Even though Breaking Bad’s pilot was much more comedic than the subsequent series proved to be, an acute sense of the absurd seems to drive the show. Throw in its gorgeous cinematography, its poetic appreciation of little details (a stuffed animal’s eyeball in a swimming pool, a pizza fermenting on a garage rooftop), its unerring grasp of dramatic tension, of nuanced dialogue, of escalating stakes, and you’ve got one of the strangest, most riveting shows on TV. Breaking Bad is so good, in part, because of creator Vince Gilligan’s insistence on ignoring every TV convention in the book. What we see on our screen are two essentially unlikable, not very attractive human beings, placed in ethically indefensible situations over and over again, each of which unfolds at an extremely patient pace.

But even as Walt stretches our patience to the breaking point, he never gets to enjoy the spoils of his crimes. Unlike Tony Soprano, who eats and cheats and drinks and indulges his own vanity and self-delusion over and over, Walt is usually focused on digging his way out of one mess or another, trying to win his family back, trying to hide his crimes from them so they never know just how far he’s fallen. This fact alone can be exhausting. But if Walt were vain or wasteful, or if any of his choices felt ego-driven at the outset, we’d never stay on his side. He’s not appealing enough to pull that off. He’s more of a blank slate than a character, someone we can project our own longing or frustration onto.

Slowly over the course of the show, Walter goes from desperate man in a tight spot to a true criminal — killing somewhat blameless people out of convenience. Jesse, on the other hand, proclaims at the start of season three, “I’m the bad guy,” but by the end of that season, he’s the one trying to convince Walt not to commit murder. Over the course of the show, Jesse develops from typical scumbag to something else, a lonely guy who’s smart enough to know better but who keeps falling short of his best intentions. For all of his flaws, Jesse is usually more sympathetic than Walt, because he’s actively trying to connect with other people, even if he does so by falling in love with a manipulative junkie or throwing hundred dollar bills in the air. Walt is troubling because the guilt and moral compass he has at the start of the series melts off him until his choices feel purely pragmatic. But he no longer has a choice. He boards this crazy train and then he can’t get off without destroying his entire family.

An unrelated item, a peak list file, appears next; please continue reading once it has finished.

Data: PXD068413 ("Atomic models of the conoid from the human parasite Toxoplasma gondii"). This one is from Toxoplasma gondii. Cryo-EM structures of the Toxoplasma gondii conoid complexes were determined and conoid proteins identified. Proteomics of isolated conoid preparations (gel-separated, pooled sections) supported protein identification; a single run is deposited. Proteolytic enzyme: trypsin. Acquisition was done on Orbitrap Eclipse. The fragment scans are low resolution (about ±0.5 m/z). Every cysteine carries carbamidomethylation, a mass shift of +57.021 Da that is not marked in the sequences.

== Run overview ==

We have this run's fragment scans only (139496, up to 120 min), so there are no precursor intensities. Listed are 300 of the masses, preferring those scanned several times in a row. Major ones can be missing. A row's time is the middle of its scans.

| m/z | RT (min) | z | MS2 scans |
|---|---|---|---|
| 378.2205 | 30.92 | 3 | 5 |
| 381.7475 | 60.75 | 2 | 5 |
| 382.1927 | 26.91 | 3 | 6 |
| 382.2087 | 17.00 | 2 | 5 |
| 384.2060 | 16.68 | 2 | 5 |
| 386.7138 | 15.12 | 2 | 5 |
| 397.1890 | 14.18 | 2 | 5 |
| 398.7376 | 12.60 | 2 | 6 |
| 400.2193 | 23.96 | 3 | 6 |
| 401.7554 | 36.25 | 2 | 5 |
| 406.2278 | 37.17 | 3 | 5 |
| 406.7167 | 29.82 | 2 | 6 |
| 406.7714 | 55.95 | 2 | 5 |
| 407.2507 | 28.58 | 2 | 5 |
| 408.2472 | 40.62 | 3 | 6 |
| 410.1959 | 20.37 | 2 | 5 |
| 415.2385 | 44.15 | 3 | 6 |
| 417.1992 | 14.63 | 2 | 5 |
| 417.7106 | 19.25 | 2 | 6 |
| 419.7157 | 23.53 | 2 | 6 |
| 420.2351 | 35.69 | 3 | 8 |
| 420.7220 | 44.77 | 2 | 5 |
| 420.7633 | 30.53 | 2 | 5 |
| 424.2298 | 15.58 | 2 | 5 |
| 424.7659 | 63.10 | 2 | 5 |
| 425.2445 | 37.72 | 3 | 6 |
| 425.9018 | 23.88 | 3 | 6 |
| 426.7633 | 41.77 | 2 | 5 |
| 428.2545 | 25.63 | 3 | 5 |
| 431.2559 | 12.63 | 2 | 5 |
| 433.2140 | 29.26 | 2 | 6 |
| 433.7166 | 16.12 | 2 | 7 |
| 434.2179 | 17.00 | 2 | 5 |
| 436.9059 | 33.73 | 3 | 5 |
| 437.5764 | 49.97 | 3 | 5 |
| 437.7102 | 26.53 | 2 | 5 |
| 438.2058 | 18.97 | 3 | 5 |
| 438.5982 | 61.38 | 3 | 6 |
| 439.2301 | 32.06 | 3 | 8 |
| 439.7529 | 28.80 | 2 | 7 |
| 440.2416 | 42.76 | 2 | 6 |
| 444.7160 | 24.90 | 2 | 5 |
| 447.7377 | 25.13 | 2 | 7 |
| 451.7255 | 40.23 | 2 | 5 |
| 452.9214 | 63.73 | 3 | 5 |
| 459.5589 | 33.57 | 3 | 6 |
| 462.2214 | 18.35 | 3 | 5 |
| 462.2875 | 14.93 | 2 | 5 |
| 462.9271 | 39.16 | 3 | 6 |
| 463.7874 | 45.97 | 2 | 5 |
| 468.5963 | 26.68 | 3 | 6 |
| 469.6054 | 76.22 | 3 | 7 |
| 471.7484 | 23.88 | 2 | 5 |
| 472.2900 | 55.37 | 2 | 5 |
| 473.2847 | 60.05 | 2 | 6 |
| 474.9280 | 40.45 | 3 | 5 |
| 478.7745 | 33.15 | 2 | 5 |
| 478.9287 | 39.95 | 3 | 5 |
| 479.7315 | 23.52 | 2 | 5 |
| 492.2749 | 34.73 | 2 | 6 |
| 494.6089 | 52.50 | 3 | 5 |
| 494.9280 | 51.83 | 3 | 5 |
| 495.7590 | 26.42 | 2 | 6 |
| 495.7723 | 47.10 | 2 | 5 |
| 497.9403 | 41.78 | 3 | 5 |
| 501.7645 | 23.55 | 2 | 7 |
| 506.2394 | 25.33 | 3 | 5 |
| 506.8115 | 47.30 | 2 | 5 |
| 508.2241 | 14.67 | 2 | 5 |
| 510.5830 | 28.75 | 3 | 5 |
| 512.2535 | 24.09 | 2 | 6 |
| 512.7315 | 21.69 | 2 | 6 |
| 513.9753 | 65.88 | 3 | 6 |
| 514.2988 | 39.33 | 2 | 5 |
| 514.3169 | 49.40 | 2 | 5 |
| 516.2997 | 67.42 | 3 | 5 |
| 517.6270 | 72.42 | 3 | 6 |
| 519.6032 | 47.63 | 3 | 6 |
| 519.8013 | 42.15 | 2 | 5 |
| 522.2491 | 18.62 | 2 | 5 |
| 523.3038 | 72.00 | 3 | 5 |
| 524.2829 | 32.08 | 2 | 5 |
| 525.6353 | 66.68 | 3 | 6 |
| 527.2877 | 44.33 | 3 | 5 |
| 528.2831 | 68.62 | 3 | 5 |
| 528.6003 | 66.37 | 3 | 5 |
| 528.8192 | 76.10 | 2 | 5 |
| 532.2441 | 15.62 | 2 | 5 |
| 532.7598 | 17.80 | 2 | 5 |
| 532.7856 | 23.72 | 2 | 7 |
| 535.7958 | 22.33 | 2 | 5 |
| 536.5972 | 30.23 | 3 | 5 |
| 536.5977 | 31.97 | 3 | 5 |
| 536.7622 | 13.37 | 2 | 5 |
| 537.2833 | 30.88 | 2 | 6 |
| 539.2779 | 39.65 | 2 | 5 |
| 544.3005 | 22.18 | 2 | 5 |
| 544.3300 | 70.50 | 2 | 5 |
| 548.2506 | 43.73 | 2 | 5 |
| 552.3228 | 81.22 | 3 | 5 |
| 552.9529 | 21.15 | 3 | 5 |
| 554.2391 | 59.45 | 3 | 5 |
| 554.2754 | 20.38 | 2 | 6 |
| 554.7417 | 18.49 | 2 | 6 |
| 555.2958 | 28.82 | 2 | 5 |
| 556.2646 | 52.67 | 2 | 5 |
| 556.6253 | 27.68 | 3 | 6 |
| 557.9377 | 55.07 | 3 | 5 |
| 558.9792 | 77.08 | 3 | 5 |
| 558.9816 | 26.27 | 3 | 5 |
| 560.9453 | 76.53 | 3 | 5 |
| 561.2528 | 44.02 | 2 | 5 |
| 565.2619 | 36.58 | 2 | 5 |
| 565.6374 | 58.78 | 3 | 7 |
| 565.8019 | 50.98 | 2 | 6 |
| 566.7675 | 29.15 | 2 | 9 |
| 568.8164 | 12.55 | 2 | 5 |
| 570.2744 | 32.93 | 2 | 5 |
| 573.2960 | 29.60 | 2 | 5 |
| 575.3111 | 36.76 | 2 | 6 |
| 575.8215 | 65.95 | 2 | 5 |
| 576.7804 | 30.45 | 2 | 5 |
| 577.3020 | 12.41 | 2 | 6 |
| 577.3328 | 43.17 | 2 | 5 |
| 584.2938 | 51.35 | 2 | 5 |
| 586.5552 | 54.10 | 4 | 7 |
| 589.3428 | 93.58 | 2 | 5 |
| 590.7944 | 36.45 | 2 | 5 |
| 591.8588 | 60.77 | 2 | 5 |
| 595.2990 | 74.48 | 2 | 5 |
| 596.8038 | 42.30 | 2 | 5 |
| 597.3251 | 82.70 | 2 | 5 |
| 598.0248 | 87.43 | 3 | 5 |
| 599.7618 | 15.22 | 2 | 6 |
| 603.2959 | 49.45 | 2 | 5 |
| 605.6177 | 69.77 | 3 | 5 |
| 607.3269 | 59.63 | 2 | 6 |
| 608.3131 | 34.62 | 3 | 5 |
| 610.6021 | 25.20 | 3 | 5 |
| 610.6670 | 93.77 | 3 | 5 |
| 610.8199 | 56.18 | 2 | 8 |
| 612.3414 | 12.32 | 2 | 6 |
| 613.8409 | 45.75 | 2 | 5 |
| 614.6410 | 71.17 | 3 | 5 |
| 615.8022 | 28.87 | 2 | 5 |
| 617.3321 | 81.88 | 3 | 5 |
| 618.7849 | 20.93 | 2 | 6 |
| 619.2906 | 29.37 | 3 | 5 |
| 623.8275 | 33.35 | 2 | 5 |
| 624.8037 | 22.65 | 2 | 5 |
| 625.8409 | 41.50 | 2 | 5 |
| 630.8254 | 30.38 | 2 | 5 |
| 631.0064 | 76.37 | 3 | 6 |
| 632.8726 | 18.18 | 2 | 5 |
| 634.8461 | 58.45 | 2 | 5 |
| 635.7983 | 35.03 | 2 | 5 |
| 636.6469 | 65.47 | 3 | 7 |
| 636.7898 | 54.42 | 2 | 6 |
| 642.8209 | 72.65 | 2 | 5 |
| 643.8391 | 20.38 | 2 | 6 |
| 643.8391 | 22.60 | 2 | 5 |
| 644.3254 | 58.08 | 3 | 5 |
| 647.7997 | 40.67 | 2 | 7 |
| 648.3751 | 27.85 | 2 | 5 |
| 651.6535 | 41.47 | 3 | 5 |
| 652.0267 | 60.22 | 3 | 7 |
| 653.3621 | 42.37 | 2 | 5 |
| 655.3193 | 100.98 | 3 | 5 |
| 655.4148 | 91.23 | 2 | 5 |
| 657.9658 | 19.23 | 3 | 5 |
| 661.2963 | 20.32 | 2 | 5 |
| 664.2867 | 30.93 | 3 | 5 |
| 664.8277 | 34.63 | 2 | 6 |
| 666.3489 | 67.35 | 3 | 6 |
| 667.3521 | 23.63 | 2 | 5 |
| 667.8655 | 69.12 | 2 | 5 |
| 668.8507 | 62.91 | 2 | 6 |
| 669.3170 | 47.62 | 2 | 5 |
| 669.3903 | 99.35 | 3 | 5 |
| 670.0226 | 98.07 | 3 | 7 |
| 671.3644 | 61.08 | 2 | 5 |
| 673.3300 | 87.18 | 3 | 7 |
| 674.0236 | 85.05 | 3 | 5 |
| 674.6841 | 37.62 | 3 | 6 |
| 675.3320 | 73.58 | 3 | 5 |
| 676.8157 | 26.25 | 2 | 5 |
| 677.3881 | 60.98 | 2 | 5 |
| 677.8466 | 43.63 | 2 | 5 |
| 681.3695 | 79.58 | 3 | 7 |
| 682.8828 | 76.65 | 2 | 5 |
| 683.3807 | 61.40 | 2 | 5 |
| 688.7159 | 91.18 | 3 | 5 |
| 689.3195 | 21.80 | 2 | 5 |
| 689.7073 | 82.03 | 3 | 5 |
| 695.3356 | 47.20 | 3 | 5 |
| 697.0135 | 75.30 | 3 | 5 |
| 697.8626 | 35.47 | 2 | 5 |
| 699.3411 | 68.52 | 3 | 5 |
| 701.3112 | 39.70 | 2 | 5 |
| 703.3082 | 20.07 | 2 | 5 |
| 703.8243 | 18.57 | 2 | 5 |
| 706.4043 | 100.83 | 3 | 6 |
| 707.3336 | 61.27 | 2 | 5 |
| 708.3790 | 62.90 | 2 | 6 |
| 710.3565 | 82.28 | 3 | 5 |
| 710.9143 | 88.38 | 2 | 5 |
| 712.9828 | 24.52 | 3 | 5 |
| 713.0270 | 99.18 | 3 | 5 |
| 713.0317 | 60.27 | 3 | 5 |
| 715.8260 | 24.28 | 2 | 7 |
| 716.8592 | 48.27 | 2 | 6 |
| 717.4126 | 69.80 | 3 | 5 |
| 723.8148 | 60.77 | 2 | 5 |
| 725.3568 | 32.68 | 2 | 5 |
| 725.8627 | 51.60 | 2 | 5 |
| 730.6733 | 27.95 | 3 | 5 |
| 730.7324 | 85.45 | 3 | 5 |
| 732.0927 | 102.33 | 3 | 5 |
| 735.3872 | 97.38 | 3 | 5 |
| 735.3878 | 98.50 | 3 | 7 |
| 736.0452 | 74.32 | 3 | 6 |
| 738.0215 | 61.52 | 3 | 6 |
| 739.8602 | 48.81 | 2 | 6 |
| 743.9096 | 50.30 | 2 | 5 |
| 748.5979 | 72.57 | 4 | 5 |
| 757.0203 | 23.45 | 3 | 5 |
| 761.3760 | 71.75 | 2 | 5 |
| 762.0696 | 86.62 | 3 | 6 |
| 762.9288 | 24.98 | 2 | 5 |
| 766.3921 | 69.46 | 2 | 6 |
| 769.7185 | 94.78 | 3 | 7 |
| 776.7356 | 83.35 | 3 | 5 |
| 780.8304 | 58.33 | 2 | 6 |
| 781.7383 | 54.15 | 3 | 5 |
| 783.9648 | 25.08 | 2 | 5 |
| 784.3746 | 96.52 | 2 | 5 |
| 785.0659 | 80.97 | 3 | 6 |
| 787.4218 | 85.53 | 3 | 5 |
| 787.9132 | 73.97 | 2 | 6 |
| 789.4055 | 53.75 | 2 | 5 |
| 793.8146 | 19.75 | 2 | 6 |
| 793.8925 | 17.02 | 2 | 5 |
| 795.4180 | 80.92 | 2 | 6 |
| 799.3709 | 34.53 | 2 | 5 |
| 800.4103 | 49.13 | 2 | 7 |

Because Breaking Bad doesn’t take pains to show us Walt’s vulnerabilities and the root causes of his damage the way The Sopranos did with Tony, we rarely feel that much sympathy for the man. We do want him to find a way out of each mess (unlike Dexter, who we sometimes wish would get caught). But we don’t look into his eyes and feel heartbroken the way we felt with Tony Soprano. James Gandolfini was a master of showing us Tony’s mixed emotions and regrets and guilt, and David Chase served up at least one vivid, guilt-inducing moment per episode (Tony says the wrong thing to Meadow and immediately cringes at his own gall; Tony orders a hit and then can’t sleep at night, etc.).

But Walt isn’t a giant puppy dog in mob boss clothing. He’s not supposed to be lovable. While Breaking Bad veers into unrelenting darkness so often that it can be tough to stomach, that’s kind of the point. The daring of Breaking Bad lies in its insistence on making its protagonists scrape and claw and make awful compromises without any retreat into giant plates of pasta or reassuringly mundane family bickering or self-doubting therapy sessions. Tony’s very relatable vices — laziness, gluttony, adultery — offered the recurring impression of an indulged child who refused to grow up. We were meant to see our own lapses reflected in Tony, and to empathize with him despite his obvious repugnant choices. Our feeling of connection to him was necessary, thanks to how extreme his flaws were. He was vengeful, ego-driven, short-sighted, and sometimes even casually reprehensible, striking people down out of mere convenience. The trick that David Chase pulled off with The Sopranos was that he made us feel protective, affectionate love for a bad, bad guy, a guy who wanted to grow but couldn’t, a guy who, at the end of the day, just wanted to daydream about the good old days and stuff his face with onion rings. When Tony had a panic attack or missed the ducks in his pool or got beat up or embarrassed, it made us feel terribly sorry for him in spite of ourselves. That’s not how we feel about Walter White. But that’s not how we’re supposed to feel about him.